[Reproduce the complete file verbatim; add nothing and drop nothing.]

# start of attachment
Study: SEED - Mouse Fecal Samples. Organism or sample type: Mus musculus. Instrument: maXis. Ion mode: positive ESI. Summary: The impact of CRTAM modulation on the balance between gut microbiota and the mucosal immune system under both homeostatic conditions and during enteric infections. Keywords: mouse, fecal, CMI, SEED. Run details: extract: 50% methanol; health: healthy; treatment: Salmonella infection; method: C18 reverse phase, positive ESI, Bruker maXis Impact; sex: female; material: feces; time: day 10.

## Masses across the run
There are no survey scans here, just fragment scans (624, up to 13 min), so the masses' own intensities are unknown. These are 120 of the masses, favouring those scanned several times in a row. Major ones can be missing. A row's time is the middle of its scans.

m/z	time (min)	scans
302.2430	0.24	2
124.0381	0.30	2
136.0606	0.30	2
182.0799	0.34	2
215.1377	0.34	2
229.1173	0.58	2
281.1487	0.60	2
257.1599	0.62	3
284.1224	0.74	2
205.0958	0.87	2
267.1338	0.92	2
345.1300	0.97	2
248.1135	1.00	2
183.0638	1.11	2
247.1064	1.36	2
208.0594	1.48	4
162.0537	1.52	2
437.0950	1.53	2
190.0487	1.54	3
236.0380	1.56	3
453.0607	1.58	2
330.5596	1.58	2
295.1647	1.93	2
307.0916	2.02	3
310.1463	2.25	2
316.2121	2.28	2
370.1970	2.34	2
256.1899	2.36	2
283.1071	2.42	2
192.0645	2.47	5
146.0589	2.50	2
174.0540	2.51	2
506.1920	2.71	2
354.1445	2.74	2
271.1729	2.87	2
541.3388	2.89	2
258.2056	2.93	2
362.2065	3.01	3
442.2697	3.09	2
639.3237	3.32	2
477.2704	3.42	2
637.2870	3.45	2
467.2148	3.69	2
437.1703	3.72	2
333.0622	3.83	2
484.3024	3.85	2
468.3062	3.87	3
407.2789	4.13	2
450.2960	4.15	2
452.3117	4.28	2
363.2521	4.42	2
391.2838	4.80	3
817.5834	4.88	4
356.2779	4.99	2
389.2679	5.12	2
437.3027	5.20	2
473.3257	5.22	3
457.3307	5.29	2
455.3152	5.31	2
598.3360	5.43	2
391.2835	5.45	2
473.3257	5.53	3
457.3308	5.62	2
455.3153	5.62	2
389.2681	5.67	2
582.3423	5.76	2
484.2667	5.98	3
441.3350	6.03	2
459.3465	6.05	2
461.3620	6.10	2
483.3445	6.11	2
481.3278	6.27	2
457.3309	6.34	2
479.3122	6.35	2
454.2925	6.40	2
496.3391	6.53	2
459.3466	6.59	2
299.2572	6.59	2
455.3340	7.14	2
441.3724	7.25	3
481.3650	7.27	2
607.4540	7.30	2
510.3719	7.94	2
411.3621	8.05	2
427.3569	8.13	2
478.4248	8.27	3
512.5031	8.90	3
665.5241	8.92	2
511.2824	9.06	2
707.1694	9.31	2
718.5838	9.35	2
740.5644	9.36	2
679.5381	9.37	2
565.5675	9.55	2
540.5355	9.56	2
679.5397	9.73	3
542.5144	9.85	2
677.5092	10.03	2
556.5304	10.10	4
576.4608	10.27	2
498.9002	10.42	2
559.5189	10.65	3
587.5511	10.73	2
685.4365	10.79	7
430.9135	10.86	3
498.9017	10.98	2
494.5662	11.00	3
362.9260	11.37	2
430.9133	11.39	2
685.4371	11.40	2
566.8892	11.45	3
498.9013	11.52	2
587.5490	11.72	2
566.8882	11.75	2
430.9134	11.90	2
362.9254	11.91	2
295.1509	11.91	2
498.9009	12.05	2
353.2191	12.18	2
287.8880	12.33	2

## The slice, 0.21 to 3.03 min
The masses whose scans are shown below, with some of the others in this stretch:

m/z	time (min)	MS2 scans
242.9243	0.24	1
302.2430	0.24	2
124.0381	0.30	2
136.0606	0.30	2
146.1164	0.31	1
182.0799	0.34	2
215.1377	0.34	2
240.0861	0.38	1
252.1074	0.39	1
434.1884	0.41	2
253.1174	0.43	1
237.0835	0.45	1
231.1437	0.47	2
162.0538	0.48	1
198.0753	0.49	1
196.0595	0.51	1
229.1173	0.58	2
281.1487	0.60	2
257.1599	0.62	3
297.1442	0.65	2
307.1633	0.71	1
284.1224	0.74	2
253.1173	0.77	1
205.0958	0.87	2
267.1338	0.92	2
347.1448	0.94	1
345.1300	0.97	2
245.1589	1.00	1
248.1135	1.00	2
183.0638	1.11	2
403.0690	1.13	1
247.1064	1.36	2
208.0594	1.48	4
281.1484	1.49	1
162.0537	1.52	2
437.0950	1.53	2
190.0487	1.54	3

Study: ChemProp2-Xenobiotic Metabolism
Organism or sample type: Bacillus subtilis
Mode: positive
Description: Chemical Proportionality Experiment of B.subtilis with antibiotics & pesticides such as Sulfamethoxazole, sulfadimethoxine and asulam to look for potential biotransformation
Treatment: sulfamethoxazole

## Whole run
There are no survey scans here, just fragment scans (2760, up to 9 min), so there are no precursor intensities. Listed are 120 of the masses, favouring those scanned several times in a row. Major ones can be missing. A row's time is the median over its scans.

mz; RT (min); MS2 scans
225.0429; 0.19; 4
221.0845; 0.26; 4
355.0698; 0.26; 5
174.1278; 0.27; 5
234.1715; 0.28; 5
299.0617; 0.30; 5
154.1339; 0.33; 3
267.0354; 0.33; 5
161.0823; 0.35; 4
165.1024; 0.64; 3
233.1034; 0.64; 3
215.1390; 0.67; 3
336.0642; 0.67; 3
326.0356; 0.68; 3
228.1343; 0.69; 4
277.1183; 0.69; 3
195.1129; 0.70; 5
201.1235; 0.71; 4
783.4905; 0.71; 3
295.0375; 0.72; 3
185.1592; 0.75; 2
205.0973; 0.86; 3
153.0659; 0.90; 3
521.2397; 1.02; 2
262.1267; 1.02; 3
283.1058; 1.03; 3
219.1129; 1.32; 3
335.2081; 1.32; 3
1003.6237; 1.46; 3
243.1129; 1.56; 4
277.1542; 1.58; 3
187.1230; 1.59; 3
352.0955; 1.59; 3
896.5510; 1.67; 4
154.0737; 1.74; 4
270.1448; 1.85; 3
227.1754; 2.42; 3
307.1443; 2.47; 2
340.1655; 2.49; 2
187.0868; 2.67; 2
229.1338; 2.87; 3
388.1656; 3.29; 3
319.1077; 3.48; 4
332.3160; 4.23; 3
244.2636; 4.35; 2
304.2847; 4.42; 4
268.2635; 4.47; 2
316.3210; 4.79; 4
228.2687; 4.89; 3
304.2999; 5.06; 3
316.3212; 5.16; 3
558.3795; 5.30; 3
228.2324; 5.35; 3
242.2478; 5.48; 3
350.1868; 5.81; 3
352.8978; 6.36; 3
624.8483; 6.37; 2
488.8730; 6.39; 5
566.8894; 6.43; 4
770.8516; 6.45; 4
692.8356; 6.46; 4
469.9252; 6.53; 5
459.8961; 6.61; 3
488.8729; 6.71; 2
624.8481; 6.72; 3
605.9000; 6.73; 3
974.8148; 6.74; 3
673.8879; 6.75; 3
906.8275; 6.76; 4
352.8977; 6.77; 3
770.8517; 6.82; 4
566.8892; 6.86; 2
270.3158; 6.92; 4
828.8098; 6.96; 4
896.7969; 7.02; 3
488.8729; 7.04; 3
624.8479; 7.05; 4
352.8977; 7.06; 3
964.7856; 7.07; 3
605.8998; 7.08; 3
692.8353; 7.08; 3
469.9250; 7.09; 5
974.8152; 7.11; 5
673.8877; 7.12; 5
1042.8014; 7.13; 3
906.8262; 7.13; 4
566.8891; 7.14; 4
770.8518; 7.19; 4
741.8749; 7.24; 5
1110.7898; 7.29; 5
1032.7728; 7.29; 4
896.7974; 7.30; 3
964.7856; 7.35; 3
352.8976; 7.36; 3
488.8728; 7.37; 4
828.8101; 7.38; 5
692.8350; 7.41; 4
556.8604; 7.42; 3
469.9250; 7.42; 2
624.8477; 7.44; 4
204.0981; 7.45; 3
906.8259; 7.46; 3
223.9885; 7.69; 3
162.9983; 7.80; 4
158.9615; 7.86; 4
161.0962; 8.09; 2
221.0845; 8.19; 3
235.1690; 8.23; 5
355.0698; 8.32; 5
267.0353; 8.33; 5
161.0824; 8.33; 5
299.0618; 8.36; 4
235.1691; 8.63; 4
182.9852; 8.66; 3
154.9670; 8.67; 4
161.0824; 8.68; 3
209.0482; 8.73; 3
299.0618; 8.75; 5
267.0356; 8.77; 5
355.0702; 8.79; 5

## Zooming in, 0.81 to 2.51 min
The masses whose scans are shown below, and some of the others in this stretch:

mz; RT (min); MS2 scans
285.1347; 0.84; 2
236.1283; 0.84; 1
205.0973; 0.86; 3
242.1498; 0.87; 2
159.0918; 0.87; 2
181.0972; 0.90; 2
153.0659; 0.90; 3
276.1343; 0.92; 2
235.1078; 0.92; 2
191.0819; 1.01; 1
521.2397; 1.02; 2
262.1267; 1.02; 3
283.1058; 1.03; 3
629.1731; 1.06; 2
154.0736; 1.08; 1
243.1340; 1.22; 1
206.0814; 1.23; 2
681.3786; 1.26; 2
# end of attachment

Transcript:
Study: SEED - Mouse Fecal Samples. Organism or sample type: Mus musculus. Instrument: maXis. Ion mode: positive ESI. Summary: The impact of CRTAM modulation on the balance between gut microbiota and the mucosal immune system under both homeostatic conditions and during enteric infections. Keywords: mouse, fecal, CMI, SEED. Run details: extract: 50% methanol; health: healthy; treatment: Salmonella infection; method: C18 reverse phase, positive ESI, Bruker maXis Impact; sex: female; material: feces; time: day 10.

## Masses across the run
There are no survey scans here, just fragment scans (624, up to 13 min), so the masses' own intensities are unknown. These are 120 of the masses, favouring those scanned several times in a row. Major ones can be missing. A row's time is the middle of its scans.

m/z	time (min)	scans
302.2430	0.24	2
124.0381	0.30	2
136.0606	0.30	2
182.0799	0.34	2
215.1377	0.34	2
229.1173	0.58	2
281.1487	0.60	2
257.1599	0.62	3
284.1224	0.74	2
205.0958	0.87	2
267.1338	0.92	2
345.1300	0.97	2
248.1135	1.00	2
183.0638	1.11	2
247.1064	1.36	2
208.0594	1.48	4
162.0537	1.52	2
437.0950	1.53	2
190.0487	1.54	3
236.0380	1.56	3
453.0607	1.58	2
330.5596	1.58	2
295.1647	1.93	2
307.0916	2.02	3
310.1463	2.25	2
316.2121	2.28	2
370.1970	2.34	2
256.1899	2.36	2
283.1071	2.42	2
192.0645	2.47	5
146.0589	2.50	2
174.0540	2.51	2
506.1920	2.71	2
354.1445	2.74	2
271.1729	2.87	2
541.3388	2.89	2
258.2056	2.93	2
362.2065	3.01	3
442.2697	3.09	2
639.3237	3.32	2
477.2704	3.42	2
637.2870	3.45	2
467.2148	3.69	2
437.1703	3.72	2
333.0622	3.83	2
484.3024	3.85	2
468.3062	3.87	3
407.2789	4.13	2
450.2960	4.15	2
452.3117	4.28	2
363.2521	4.42	2
391.2838	4.80	3
817.5834	4.88	4
356.2779	4.99	2
389.2679	5.12	2
437.3027	5.20	2
473.3257	5.22	3
457.3307	5.29	2
455.3152	5.31	2
598.3360	5.43	2
391.2835	5.45	2
473.3257	5.53	3
457.3308	5.62	2
455.3153	5.62	2
389.2681	5.67	2
582.3423	5.76	2
484.2667	5.98	3
441.3350	6.03	2
459.3465	6.05	2
461.3620	6.10	2
483.3445	6.11	2
481.3278	6.27	2
457.3309	6.34	2
479.3122	6.35	2
454.2925	6.40	2
496.3391	6.53	2
459.3466	6.59	2
299.2572	6.59	2
455.3340	7.14	2
441.3724	7.25	3
481.3650	7.27	2
607.4540	7.30	2
510.3719	7.94	2
411.3621	8.05	2
427.3569	8.13	2
478.4248	8.27	3
512.5031	8.90	3
665.5241	8.92	2
511.2824	9.06	2
707.1694	9.31	2
718.5838	9.35	2
740.5644	9.36	2
679.5381	9.37	2
565.5675	9.55	2
540.5355	9.56	2
679.5397	9.73	3
542.5144	9.85	2
677.5092	10.03	2
556.5304	10.10	4
576.4608	10.27	2
498.9002	10.42	2
559.5189	10.65	3
587.5511	10.73	2
685.4365	10.79	7
430.9135	10.86	3
498.9017	10.98	2
494.5662	11.00	3
362.9260	11.37	2
430.9133	11.39	2
685.4371	11.40	2
566.8892	11.45	3
498.9013	11.52	2
587.5490	11.72	2
566.8882	11.75	2
430.9134	11.90	2
362.9254	11.91	2
295.1509	11.91	2
498.9009	12.05	2
353.2191	12.18	2
287.8880	12.33	2

## The slice, 0.21 to 3.03 min
The masses whose scans are shown below, with some of the others in this stretch:

m/z	time (min)	MS2 scans
242.9243	0.24	1
302.2430	0.24	2
124.0381	0.30	2
136.0606	0.30	2
146.1164	0.31	1
182.0799	0.34	2
215.1377	0.34	2
240.0861	0.38	1
252.1074	0.39	1
434.1884	0.41	2
253.1174	0.43	1
237.0835	0.45	1
231.1437	0.47	2
162.0538	0.48	1
198.0753	0.49	1
196.0595	0.51	1
229.1173	0.58	2
281.1487	0.60	2
257.1599	0.62	3
297.1442	0.65	2
307.1633	0.71	1
284.1224	0.74	2
253.1173	0.77	1
205.0958	0.87	2
267.1338	0.92	2
347.1448	0.94	1
345.1300	0.97	2
245.1589	1.00	1
248.1135	1.00	2
183.0638	1.11	2
403.0690	1.13	1
247.1064	1.36	2
208.0594	1.48	4
281.1484	1.49	1
162.0537	1.52	2
437.0950	1.53	2
190.0487	1.54	3

Study: ChemProp2-Xenobiotic Metabolism
Organism or sample type: Bacillus subtilis
Mode: positive
Description: Chemical Proportionality Experiment of B.subtilis with antibiotics & pesticides such as Sulfamethoxazole, sulfadimethoxine and asulam to look for potential biotransformation
Treatment: sulfamethoxazole

## Whole run
There are no survey scans here, just fragment scans (2760, up to 9 min), so there are no precursor intensities. Listed are 120 of the masses, favouring those scanned several times in a row. Major ones can be missing. A row's time is the median over its scans.

mz; RT (min); MS2 scans
225.0429; 0.19; 4
221.0845; 0.26; 4
355.0698; 0.26; 5
174.1278; 0.27; 5
234.1715; 0.28; 5
299.0617; 0.30; 5
154.1339; 0.33; 3
267.0354; 0.33; 5
161.0823; 0.35; 4
165.1024; 0.64; 3
233.1034; 0.64; 3
215.1390; 0.67; 3
336.0642; 0.67; 3
326.0356; 0.68; 3
228.1343; 0.69; 4
277.1183; 0.69; 3
195.1129; 0.70; 5
201.1235; 0.71; 4
783.4905; 0.71; 3
295.0375; 0.72; 3
185.1592; 0.75; 2
205.0973; 0.86; 3
153.0659; 0.90; 3
521.2397; 1.02; 2
262.1267; 1.02; 3
283.1058; 1.03; 3
219.1129; 1.32; 3
335.2081; 1.32; 3
1003.6237; 1.46; 3
243.1129; 1.56; 4
277.1542; 1.58; 3
187.1230; 1.59; 3
352.0955; 1.59; 3
896.5510; 1.67; 4
154.0737; 1.74; 4
270.1448; 1.85; 3
227.1754; 2.42; 3
307.1443; 2.47; 2
340.1655; 2.49; 2
187.0868; 2.67; 2
229.1338; 2.87; 3
388.1656; 3.29; 3
319.1077; 3.48; 4
332.3160; 4.23; 3
244.2636; 4.35; 2
304.2847; 4.42; 4
268.2635; 4.47; 2
316.3210; 4.79; 4
228.2687; 4.89; 3
304.2999; 5.06; 3
316.3212; 5.16; 3
558.3795; 5.30; 3
228.2324; 5.35; 3
242.2478; 5.48; 3
350.1868; 5.81; 3
352.8978; 6.36; 3
624.8483; 6.37; 2
488.8730; 6.39; 5
566.8894; 6.43; 4
770.8516; 6.45; 4
692.8356; 6.46; 4
469.9252; 6.53; 5
459.8961; 6.61; 3
488.8729; 6.71; 2
624.8481; 6.72; 3
605.9000; 6.73; 3
974.8148; 6.74; 3
673.8879; 6.75; 3
906.8275; 6.76; 4
352.8977; 6.77; 3
770.8517; 6.82; 4
566.8892; 6.86; 2
270.3158; 6.92; 4
828.8098; 6.96; 4
896.7969; 7.02; 3
488.8729; 7.04; 3
624.8479; 7.05; 4
352.8977; 7.06; 3
964.7856; 7.07; 3
605.8998; 7.08; 3
692.8353; 7.08; 3
469.9250; 7.09; 5
974.8152; 7.11; 5
673.8877; 7.12; 5
1042.8014; 7.13; 3
906.8262; 7.13; 4
566.8891; 7.14; 4
770.8518; 7.19; 4
741.8749; 7.24; 5
1110.7898; 7.29; 5
1032.7728; 7.29; 4
896.7974; 7.30; 3
964.7856; 7.35; 3
352.8976; 7.36; 3
488.8728; 7.37; 4
828.8101; 7.38; 5
692.8350; 7.41; 4
556.8604; 7.42; 3
469.9250; 7.42; 2
624.8477; 7.44; 4
204.0981; 7.45; 3
906.8259; 7.46; 3
223.9885; 7.69; 3
162.9983; 7.80; 4
158.9615; 7.86; 4
161.0962; 8.09; 2
221.0845; 8.19; 3
235.1690; 8.23; 5
355.0698; 8.32; 5
267.0353; 8.33; 5
161.0824; 8.33; 5
299.0618; 8.36; 4
235.1691; 8.63; 4
182.9852; 8.66; 3
154.9670; 8.67; 4
161.0824; 8.68; 3
209.0482; 8.73; 3
299.0618; 8.75; 5
267.0356; 8.77; 5
355.0702; 8.79; 5

## Zooming in, 0.81 to 2.51 min
The masses whose scans are shown below, and some of the others in this stretch:

mz; RT (min); MS2 scans
285.1347; 0.84; 2
236.1283; 0.84; 1
205.0973; 0.86; 3
242.1498; 0.87; 2
159.0918; 0.87; 2
181.0972; 0.90; 2
153.0659; 0.90; 3
276.1343; 0.92; 2
235.1078; 0.92; 2
191.0819; 1.01; 1
521.2397; 1.02; 2
262.1267; 1.02; 3
283.1058; 1.03; 3
629.1731; 1.06; 2
154.0736; 1.08; 1
243.1340; 1.22; 1
206.0814; 1.23; 2
681.3786; 1.26; 2